African sun warms Paris men's fashion week

PARIS, Claire Rosemberg - Explorers in wide rumpled trousers hauling oversized bags sent the crowds of fashion buyers and critics at Paris Men's Fashion Week travelling from the banks of the Seine to those of the Congo on Saturday.
Like other designers at the five-day whirl of catwalk presentations, Kenzo's Antonio Marras drew his inspiration for the 2010 spring-summer collections from Africa -- in his case from 19th-century Italian explorer Pierre de Brazza.

African sun warms Paris men's fashion week
"He was an extraordinary man, he was ethical and respected Africans," he told AFP, referring to the man "with a big heart" who explored the Congo river and fought colonial exploitation.
And as his 42 explorer-types marched in single file in shorts and hats under an imaginary sun in a disused early 20th century warehouse, Marras added a touch of Africa with scores of giant bottles hanging overhead tipping fountains of sand at the models' feet.
Kenzo's show, featuring a loose-fitting silhouette of comfortable shorts and pants and crumpled suits in dusty hues with cleverly subtle floral prints, drew acclaim from the crowd.
"My explorer is a bit of a dandy," he said. "I used crumpled fabrics, denim that looks as if it has been stained in sand, and beige, white, khaki and camouflage."
Even more powerful, and almost hysterically acclaimed, was another highly theatrical catwalk show with an Africa touch -- John Galliano's Napoleon Bonaparte-inspired collection.
Staged in a derelict indoor swimming pool, the legendary British designer's latest offerings evoke Bonaparte's journeys through southern Europe, north Africa and the Middle East, with Lawrence of Arabia-like models in turbans or sporting flowing long voile shirts slung across hips like Asia sarongs.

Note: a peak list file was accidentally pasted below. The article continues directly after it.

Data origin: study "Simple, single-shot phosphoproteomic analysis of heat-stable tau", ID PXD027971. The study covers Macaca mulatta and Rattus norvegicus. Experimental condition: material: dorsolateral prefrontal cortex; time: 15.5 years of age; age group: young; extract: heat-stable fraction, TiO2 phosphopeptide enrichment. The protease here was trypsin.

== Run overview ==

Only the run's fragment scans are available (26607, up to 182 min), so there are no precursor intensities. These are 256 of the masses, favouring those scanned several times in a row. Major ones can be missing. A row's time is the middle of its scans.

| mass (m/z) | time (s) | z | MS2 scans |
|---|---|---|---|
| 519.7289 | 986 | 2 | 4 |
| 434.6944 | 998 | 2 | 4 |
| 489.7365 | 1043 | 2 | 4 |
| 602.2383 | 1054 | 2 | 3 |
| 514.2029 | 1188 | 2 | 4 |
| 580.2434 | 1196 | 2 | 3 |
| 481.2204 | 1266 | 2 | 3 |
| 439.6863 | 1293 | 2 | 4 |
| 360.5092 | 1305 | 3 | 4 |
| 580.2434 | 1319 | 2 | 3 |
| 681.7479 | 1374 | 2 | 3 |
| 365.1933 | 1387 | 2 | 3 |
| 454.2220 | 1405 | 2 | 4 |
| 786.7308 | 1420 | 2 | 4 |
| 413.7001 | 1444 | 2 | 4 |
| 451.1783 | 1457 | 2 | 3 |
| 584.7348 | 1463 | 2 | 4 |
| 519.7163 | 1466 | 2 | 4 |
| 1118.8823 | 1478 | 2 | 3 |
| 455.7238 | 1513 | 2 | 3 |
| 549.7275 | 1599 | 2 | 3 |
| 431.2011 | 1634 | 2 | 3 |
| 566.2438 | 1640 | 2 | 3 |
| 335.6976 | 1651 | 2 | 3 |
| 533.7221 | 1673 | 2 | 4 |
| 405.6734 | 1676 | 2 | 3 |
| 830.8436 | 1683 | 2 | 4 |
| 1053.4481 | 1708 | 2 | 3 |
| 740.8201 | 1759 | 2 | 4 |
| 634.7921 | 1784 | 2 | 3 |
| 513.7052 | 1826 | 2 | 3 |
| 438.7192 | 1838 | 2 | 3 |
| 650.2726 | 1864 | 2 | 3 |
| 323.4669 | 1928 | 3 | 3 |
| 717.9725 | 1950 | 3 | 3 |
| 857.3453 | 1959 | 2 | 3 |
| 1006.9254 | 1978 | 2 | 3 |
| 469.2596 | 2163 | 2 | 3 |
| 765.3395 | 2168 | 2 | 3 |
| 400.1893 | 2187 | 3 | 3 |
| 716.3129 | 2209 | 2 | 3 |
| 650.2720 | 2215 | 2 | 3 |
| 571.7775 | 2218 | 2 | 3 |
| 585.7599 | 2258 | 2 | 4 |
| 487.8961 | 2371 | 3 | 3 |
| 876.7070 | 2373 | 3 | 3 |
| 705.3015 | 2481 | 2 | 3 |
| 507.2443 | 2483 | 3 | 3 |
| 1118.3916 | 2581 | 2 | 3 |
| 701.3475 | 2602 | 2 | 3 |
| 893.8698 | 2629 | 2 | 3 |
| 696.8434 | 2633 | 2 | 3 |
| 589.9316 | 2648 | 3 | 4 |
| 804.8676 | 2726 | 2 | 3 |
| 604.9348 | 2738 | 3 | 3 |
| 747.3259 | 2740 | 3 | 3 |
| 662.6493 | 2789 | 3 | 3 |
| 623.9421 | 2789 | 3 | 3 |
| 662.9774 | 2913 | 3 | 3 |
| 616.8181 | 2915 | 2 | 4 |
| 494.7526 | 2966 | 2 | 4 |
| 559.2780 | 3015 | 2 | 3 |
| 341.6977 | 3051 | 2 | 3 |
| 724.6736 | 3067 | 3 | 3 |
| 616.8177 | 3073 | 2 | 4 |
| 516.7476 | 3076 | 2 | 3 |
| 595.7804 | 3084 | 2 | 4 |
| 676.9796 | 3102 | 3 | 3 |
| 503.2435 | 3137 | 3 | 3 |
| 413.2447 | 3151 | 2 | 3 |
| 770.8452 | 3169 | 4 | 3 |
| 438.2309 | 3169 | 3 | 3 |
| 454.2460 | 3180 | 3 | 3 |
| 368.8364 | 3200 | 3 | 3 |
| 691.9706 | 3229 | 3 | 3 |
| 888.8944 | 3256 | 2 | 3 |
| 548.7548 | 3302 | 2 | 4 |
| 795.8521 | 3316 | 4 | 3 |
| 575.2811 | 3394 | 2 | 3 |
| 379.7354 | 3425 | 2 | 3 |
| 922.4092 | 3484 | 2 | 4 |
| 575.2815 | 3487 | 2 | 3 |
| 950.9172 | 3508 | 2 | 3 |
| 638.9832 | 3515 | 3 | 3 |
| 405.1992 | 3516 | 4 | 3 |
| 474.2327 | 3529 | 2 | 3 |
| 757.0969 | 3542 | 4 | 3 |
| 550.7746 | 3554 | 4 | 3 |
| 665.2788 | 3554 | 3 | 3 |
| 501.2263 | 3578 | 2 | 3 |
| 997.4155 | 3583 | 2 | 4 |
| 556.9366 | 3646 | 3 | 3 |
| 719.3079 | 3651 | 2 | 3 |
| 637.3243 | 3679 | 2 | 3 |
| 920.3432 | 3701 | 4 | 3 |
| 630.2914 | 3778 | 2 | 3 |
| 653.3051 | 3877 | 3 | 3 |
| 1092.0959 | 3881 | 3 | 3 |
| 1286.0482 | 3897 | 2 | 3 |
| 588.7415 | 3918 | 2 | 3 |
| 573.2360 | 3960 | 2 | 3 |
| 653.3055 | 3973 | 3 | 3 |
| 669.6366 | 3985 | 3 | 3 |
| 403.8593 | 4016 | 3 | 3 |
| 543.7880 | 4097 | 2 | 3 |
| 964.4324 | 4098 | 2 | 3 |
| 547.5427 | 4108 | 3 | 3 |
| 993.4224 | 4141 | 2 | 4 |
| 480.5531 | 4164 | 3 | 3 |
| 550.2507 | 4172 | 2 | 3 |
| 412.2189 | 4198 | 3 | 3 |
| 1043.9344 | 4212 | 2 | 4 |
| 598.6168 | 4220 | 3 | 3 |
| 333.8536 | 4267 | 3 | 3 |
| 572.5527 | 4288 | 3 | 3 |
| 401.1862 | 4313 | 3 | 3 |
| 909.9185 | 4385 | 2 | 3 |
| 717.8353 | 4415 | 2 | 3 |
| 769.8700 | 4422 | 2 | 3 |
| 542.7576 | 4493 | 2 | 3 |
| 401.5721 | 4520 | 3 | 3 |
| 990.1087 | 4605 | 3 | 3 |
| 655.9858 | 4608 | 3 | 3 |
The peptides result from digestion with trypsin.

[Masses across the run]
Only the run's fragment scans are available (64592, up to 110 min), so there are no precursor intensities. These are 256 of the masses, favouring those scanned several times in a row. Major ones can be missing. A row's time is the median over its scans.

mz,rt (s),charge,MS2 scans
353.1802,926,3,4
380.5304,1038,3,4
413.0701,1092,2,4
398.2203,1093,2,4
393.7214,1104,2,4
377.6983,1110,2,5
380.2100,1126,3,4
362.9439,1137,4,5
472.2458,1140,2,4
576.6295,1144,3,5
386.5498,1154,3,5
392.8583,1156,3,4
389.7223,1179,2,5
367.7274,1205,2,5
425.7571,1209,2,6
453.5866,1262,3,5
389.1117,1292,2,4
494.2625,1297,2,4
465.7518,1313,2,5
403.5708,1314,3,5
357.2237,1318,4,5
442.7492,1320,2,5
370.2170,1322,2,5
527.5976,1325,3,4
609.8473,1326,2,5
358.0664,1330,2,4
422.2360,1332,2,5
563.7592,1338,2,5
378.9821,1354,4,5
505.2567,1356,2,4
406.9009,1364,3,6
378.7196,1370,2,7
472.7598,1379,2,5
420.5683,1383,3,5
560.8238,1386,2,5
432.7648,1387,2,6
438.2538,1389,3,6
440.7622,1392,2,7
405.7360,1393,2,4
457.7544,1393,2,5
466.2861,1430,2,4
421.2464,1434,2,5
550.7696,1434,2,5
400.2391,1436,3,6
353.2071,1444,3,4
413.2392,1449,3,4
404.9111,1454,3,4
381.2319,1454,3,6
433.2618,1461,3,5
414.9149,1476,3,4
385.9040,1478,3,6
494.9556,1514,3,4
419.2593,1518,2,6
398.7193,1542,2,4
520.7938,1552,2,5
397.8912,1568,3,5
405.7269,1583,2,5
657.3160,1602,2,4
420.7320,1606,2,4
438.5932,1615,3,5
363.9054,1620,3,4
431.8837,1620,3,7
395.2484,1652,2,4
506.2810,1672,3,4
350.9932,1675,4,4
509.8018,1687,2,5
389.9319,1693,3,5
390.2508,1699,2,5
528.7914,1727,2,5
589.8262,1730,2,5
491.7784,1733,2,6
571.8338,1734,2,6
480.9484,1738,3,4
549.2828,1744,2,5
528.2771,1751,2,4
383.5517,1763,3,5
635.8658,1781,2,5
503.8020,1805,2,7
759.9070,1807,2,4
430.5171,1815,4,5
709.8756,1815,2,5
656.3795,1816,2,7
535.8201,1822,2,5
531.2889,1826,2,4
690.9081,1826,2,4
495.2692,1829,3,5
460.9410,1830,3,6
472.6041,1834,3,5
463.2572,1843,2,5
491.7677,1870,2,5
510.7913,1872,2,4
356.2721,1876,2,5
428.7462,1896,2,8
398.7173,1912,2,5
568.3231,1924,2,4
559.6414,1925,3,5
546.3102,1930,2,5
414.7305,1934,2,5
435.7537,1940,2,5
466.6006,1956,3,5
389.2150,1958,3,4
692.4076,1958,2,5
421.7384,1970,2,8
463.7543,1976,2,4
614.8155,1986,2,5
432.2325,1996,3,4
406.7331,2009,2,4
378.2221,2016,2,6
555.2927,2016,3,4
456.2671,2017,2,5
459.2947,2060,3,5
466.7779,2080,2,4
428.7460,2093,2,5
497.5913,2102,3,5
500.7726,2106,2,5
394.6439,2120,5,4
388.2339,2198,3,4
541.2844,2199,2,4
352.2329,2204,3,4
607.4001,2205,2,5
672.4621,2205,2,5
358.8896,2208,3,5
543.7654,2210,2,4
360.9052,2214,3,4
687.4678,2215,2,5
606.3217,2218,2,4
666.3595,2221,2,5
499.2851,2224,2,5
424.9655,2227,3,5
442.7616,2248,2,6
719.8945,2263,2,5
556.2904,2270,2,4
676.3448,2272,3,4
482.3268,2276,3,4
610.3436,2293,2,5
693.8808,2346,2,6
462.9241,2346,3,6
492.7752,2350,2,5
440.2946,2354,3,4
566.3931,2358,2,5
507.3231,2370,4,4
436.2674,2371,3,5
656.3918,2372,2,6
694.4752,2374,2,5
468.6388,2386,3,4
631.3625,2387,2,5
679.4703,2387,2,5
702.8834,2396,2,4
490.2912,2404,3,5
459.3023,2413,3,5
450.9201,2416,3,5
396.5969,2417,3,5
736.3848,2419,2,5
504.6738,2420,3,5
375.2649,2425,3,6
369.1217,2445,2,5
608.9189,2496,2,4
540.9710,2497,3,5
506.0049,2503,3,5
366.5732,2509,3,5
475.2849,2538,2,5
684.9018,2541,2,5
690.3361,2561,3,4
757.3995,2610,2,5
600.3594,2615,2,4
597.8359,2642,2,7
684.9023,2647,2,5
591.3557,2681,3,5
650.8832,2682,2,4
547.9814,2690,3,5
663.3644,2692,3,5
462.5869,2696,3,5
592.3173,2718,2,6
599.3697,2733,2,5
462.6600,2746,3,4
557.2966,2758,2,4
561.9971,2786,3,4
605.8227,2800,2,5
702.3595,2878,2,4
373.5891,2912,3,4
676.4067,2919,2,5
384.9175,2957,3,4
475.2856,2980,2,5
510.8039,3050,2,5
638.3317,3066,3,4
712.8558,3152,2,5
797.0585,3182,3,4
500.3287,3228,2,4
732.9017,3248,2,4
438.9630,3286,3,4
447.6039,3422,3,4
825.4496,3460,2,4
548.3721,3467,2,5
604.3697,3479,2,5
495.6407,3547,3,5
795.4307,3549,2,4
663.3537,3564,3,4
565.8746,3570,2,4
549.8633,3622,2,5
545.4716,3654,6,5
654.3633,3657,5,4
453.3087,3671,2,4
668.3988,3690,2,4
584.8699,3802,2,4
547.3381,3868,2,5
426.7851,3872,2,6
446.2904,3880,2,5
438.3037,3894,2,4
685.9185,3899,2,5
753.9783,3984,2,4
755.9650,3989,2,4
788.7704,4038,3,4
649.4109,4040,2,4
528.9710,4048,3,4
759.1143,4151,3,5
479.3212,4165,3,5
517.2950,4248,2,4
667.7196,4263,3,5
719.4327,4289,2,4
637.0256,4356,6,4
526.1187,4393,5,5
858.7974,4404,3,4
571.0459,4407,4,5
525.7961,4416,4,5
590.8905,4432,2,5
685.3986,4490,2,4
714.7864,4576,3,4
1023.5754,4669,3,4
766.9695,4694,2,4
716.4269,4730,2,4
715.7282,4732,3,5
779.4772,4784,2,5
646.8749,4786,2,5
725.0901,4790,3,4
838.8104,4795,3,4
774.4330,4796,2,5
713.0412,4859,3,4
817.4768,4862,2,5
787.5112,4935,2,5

Cargo shorts, tanks and waistcoats came coloured in terracotta, ochre and chocolate, with rich military-style embroidery, lots of dusty suede and a host of references to Bonaparte's Egypt campaign.
North Africa, as well as the loose pyjama-like trousers and tunics worn in South Asia -- the shalwar kameez -- helped inspire star Belgian designer Kris van Assche, who is also the men's designer for the house of Dior.
Sticking to sober blacks, whites and greys, he went for a fluid layered silhouette all in featherweight fabrics and light see-through knits.
Calf-skimming shorts and bermudas were thrown over leggings, with ultra-thin sleeveless vests layered over long tank tops. Black tunics came with see-through black shirts and delicately structured jackets to offer a soft elegance the designer titled "dissonance".
Among the new names on the Paris catwalks for this round of the twice-yearly shows are US designer Tim Hamilton, recently honoured by the Council of Fashion Designers of America, South Korea's Song Zio and Khalid Al Qasimi from the United Arab Emirates.
Among the biggest names showing on Sunday are Lanvin, Dior and Paul Smith. Winding up on Monday is Smalto.

Sunday, June 28th 2009
Claire Rosemberg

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